I'm doing a little catch up here on Teacher Week '13...today I'd like to share how I organize for instruction and handle classroom management. Two days rolled into one!
First, Organizing for Instruction.
I'll admit it...organization is definitely NOT my strong point. (But I'm trying to be better, so I get points for that, right?) My organization system basically consists of neat piles -- and I DO know where everything is, it just doesn't look pretty. :(
I like to conference with my students as much as I can and last year, I discovered the Confer app for my iPad. This app has been a godsend for helping me stay organized with my conferencing!
I love that I can put notes in for multiple subjects.
I create a class list (which I will not show because it contains student names even though I tried to cover them up :) and can add comments and goals for future conferences. It also is a great way to sort my students into intervention groups and to make sure that I am conferencing with each student on a regular basis. I can even export the data to a Google doc to share it with administrators, our reading specialists, or future teachers.
Next, Classroom Management.
Source: David Sipress/www.classroommanagementonline.com
I was lucky...when I went back to school to add my teaching certificate, I had a FANTASTIC classroom management class and an awesome professor, Dr. Corey Thompson! I learned so much in his class about the importance of building community and relationships in our classroom.
One of my favorite sayings from Corey (which I still quote often) is:
They don't care how much you know, until they know how much you care!
Isn't that awesome??? In other words, "if you can't reach 'em, you can't teach 'em."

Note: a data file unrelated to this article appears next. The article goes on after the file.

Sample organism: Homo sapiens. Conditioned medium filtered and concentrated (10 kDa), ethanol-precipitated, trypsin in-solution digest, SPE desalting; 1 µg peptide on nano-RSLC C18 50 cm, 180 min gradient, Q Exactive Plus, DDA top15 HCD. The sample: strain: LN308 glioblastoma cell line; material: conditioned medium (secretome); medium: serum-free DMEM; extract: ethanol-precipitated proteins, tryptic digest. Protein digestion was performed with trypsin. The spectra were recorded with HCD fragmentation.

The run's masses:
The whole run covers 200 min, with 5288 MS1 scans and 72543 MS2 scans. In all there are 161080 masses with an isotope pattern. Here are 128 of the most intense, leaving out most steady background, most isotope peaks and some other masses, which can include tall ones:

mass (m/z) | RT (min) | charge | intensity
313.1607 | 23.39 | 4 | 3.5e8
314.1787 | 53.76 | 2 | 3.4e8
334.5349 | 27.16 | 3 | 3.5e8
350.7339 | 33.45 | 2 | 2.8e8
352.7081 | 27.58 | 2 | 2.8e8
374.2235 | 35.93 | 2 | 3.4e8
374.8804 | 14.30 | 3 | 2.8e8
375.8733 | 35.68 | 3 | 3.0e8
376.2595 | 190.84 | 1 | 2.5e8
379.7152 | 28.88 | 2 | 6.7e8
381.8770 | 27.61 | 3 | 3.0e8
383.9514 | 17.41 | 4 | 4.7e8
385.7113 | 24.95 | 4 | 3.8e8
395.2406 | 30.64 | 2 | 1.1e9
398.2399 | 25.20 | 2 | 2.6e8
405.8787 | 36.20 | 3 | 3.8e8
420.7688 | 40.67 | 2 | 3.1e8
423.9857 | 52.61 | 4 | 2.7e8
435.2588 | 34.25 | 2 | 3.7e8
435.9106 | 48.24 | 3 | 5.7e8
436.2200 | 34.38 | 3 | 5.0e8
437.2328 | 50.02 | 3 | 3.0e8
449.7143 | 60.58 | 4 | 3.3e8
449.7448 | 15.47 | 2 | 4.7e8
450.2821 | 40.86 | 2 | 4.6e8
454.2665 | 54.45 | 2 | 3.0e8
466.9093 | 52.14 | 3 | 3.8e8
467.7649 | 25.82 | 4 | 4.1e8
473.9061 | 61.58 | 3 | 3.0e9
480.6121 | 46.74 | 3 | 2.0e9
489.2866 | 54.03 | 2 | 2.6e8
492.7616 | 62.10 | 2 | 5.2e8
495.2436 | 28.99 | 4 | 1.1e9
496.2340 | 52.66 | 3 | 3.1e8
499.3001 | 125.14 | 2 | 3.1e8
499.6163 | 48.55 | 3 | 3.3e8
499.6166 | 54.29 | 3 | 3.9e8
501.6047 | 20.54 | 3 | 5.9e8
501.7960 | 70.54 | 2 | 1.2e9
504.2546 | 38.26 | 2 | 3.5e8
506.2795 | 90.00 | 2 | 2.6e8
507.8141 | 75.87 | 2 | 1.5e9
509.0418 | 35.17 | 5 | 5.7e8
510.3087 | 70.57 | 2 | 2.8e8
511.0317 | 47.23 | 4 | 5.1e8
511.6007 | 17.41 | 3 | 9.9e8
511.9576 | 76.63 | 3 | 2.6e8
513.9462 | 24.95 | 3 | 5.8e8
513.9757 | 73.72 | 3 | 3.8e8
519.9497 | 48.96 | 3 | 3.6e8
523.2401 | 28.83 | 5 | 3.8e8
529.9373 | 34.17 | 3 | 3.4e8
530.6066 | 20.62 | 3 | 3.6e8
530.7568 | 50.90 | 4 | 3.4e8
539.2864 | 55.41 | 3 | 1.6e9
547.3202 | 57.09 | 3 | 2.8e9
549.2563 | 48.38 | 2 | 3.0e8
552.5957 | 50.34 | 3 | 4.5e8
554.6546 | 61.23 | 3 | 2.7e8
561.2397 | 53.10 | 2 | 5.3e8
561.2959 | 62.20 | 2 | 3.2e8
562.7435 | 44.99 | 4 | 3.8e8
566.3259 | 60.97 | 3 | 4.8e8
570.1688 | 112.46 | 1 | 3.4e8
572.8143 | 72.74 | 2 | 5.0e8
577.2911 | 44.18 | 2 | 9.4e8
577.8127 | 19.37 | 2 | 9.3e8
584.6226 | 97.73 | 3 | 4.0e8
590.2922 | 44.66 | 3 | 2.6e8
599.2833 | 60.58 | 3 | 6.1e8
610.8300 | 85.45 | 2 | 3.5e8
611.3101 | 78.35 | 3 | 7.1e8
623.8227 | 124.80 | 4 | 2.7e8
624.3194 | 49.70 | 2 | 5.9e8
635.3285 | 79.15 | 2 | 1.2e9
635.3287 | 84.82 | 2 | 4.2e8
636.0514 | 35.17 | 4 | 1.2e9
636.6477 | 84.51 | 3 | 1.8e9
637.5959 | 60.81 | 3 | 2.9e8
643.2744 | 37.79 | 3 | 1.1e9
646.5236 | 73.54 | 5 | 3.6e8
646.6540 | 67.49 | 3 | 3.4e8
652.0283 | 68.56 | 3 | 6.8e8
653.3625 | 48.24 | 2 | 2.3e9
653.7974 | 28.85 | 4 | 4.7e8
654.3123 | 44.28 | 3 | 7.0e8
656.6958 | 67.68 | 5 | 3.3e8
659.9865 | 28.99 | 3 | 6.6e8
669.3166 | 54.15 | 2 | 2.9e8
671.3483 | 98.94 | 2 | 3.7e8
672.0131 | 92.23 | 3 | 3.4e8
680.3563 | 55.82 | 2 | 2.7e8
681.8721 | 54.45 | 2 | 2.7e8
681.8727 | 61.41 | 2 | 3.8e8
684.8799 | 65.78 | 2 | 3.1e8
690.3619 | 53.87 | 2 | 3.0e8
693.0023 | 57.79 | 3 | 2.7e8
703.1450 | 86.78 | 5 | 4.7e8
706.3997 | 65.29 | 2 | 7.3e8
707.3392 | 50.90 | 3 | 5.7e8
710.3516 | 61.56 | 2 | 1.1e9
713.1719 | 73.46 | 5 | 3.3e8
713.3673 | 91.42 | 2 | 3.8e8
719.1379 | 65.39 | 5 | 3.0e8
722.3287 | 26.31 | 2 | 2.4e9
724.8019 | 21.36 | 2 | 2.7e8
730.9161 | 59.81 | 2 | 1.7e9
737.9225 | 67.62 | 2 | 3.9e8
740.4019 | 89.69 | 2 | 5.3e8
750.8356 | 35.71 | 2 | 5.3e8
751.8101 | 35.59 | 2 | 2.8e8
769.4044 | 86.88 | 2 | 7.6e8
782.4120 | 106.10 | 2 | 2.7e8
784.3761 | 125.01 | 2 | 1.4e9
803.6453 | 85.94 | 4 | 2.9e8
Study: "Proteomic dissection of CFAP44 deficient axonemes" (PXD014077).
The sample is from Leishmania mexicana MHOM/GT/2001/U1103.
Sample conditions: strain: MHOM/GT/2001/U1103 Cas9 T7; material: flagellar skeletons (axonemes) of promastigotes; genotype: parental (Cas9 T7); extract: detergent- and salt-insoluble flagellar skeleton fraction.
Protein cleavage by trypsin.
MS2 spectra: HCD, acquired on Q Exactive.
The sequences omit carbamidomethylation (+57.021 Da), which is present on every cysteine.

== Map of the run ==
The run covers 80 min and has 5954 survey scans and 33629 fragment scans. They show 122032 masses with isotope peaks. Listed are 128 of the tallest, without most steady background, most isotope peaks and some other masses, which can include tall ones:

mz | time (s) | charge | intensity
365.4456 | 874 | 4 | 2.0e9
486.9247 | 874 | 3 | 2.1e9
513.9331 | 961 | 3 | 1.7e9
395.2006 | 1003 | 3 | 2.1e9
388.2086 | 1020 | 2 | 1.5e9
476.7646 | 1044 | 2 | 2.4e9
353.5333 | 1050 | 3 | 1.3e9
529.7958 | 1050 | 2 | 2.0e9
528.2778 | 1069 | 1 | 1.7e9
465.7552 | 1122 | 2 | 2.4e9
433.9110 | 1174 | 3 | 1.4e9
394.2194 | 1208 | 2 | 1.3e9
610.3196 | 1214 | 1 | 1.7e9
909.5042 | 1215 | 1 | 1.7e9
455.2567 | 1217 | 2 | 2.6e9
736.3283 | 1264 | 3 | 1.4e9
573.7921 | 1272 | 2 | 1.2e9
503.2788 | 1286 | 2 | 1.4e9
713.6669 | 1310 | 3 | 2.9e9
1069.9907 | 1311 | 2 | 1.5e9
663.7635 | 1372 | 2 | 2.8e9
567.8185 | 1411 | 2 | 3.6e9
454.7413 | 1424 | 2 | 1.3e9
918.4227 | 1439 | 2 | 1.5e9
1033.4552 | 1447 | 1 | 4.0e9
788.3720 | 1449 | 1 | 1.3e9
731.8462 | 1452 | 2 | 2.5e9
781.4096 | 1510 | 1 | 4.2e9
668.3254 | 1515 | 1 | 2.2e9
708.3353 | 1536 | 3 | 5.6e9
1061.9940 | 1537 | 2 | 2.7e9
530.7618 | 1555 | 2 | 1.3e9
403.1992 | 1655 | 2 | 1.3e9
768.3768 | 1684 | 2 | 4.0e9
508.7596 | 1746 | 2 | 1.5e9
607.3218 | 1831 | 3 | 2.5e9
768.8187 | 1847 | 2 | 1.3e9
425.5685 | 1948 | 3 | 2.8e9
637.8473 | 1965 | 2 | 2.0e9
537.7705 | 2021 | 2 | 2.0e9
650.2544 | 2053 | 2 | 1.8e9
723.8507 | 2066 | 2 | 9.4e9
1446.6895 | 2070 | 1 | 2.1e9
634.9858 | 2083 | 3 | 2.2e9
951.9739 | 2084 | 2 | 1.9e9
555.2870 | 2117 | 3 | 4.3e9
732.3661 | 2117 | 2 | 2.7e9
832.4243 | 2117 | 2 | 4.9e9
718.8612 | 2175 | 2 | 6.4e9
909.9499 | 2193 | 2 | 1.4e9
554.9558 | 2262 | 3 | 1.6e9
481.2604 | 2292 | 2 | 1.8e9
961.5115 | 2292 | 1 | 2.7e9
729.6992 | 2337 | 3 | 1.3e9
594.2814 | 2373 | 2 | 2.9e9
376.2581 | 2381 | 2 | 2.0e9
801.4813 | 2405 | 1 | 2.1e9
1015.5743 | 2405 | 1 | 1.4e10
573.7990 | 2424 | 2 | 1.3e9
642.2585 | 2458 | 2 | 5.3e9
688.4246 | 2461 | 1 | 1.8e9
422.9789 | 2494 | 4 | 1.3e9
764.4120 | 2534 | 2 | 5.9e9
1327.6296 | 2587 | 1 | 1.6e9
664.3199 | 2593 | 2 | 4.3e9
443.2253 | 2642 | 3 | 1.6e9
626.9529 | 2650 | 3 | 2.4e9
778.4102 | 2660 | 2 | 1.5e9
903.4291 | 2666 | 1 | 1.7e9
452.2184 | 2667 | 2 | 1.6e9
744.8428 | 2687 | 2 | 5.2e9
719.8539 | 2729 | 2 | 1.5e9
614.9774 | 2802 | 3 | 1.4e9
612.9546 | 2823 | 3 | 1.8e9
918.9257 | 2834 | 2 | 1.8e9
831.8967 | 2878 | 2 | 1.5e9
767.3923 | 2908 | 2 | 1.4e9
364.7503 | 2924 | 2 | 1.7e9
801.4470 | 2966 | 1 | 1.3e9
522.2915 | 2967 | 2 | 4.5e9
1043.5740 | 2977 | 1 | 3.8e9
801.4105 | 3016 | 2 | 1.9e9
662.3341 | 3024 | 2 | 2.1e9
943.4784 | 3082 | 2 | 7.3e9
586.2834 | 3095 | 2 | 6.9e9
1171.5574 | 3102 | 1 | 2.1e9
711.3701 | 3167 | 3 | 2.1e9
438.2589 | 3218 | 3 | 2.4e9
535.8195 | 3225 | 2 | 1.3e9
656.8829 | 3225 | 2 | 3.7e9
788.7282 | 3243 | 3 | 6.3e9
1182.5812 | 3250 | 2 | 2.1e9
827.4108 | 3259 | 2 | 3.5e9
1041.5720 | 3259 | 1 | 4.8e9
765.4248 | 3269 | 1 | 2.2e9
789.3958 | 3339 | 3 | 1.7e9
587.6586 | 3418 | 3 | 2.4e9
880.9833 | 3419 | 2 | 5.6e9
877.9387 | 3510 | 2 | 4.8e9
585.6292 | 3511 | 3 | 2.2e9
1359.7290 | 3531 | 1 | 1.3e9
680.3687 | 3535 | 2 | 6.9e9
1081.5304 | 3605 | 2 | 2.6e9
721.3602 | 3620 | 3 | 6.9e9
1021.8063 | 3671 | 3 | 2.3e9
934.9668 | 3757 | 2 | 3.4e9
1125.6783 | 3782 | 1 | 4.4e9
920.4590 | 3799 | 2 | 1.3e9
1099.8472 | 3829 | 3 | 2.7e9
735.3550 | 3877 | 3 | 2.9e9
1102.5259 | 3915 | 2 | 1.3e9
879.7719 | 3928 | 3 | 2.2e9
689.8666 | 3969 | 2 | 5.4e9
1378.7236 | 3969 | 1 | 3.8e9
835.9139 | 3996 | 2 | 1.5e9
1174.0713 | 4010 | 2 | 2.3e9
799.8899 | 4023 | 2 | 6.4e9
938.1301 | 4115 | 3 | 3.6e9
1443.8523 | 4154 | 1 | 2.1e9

Building community and relationships are something that I try REALLY hard to do every year, and I feel my efforts consistently pay off in better management.
However, there are a couple other tricks that I have found work for me to help keep everything under control. The first is the use of Behavior Chips and something called the PROPER Chart.
Students keep their chips unless they get a checkmark for breaking one of the PROPER rules. If they break a PROPER rule, they get a checkmark on a chart and have to give me a chip. (The chips serve as a tangible reminder for students of how they are doing.)
PROPER is an acronym and stands for...
Punctual: Comes back to class on time, doesn't dilly-dally in the hallway
Respectful: Towards everyone and everything at school
On Task: Work when given work time
Participation: Works to advance the learning and goals in our classroom
Effort: Always tries their best and takes pride in the work they produce
Responsible: Homework is done and returned on time; has materials for class
Last year, the 4th grade adopted the PROPER system because it was done throughout 5th grade and since we share the same hallway, we wanted consistent expectations. There is also a PROPER chart on a clipboard for each class that will travel to specials so the students remember that good behavior is expected everywhere. (The chart is also a good thing to share with parents at conferences, especially if a student is having a problem in a certain area.)
So what is Fun Friday?
It is a reward for students who have kept at least three chips. It could be a kickball game, open gym, board games, extra recess, etc. for about the last 30 minutes on Friday afternoons. Let's face it, by Fridays at 2:45, everyone is pretty exhausted from all of the hard work we did for the week. Why not end with a little fun, right?
How do you handle organization and management in your classroom? I'd love to hear from you!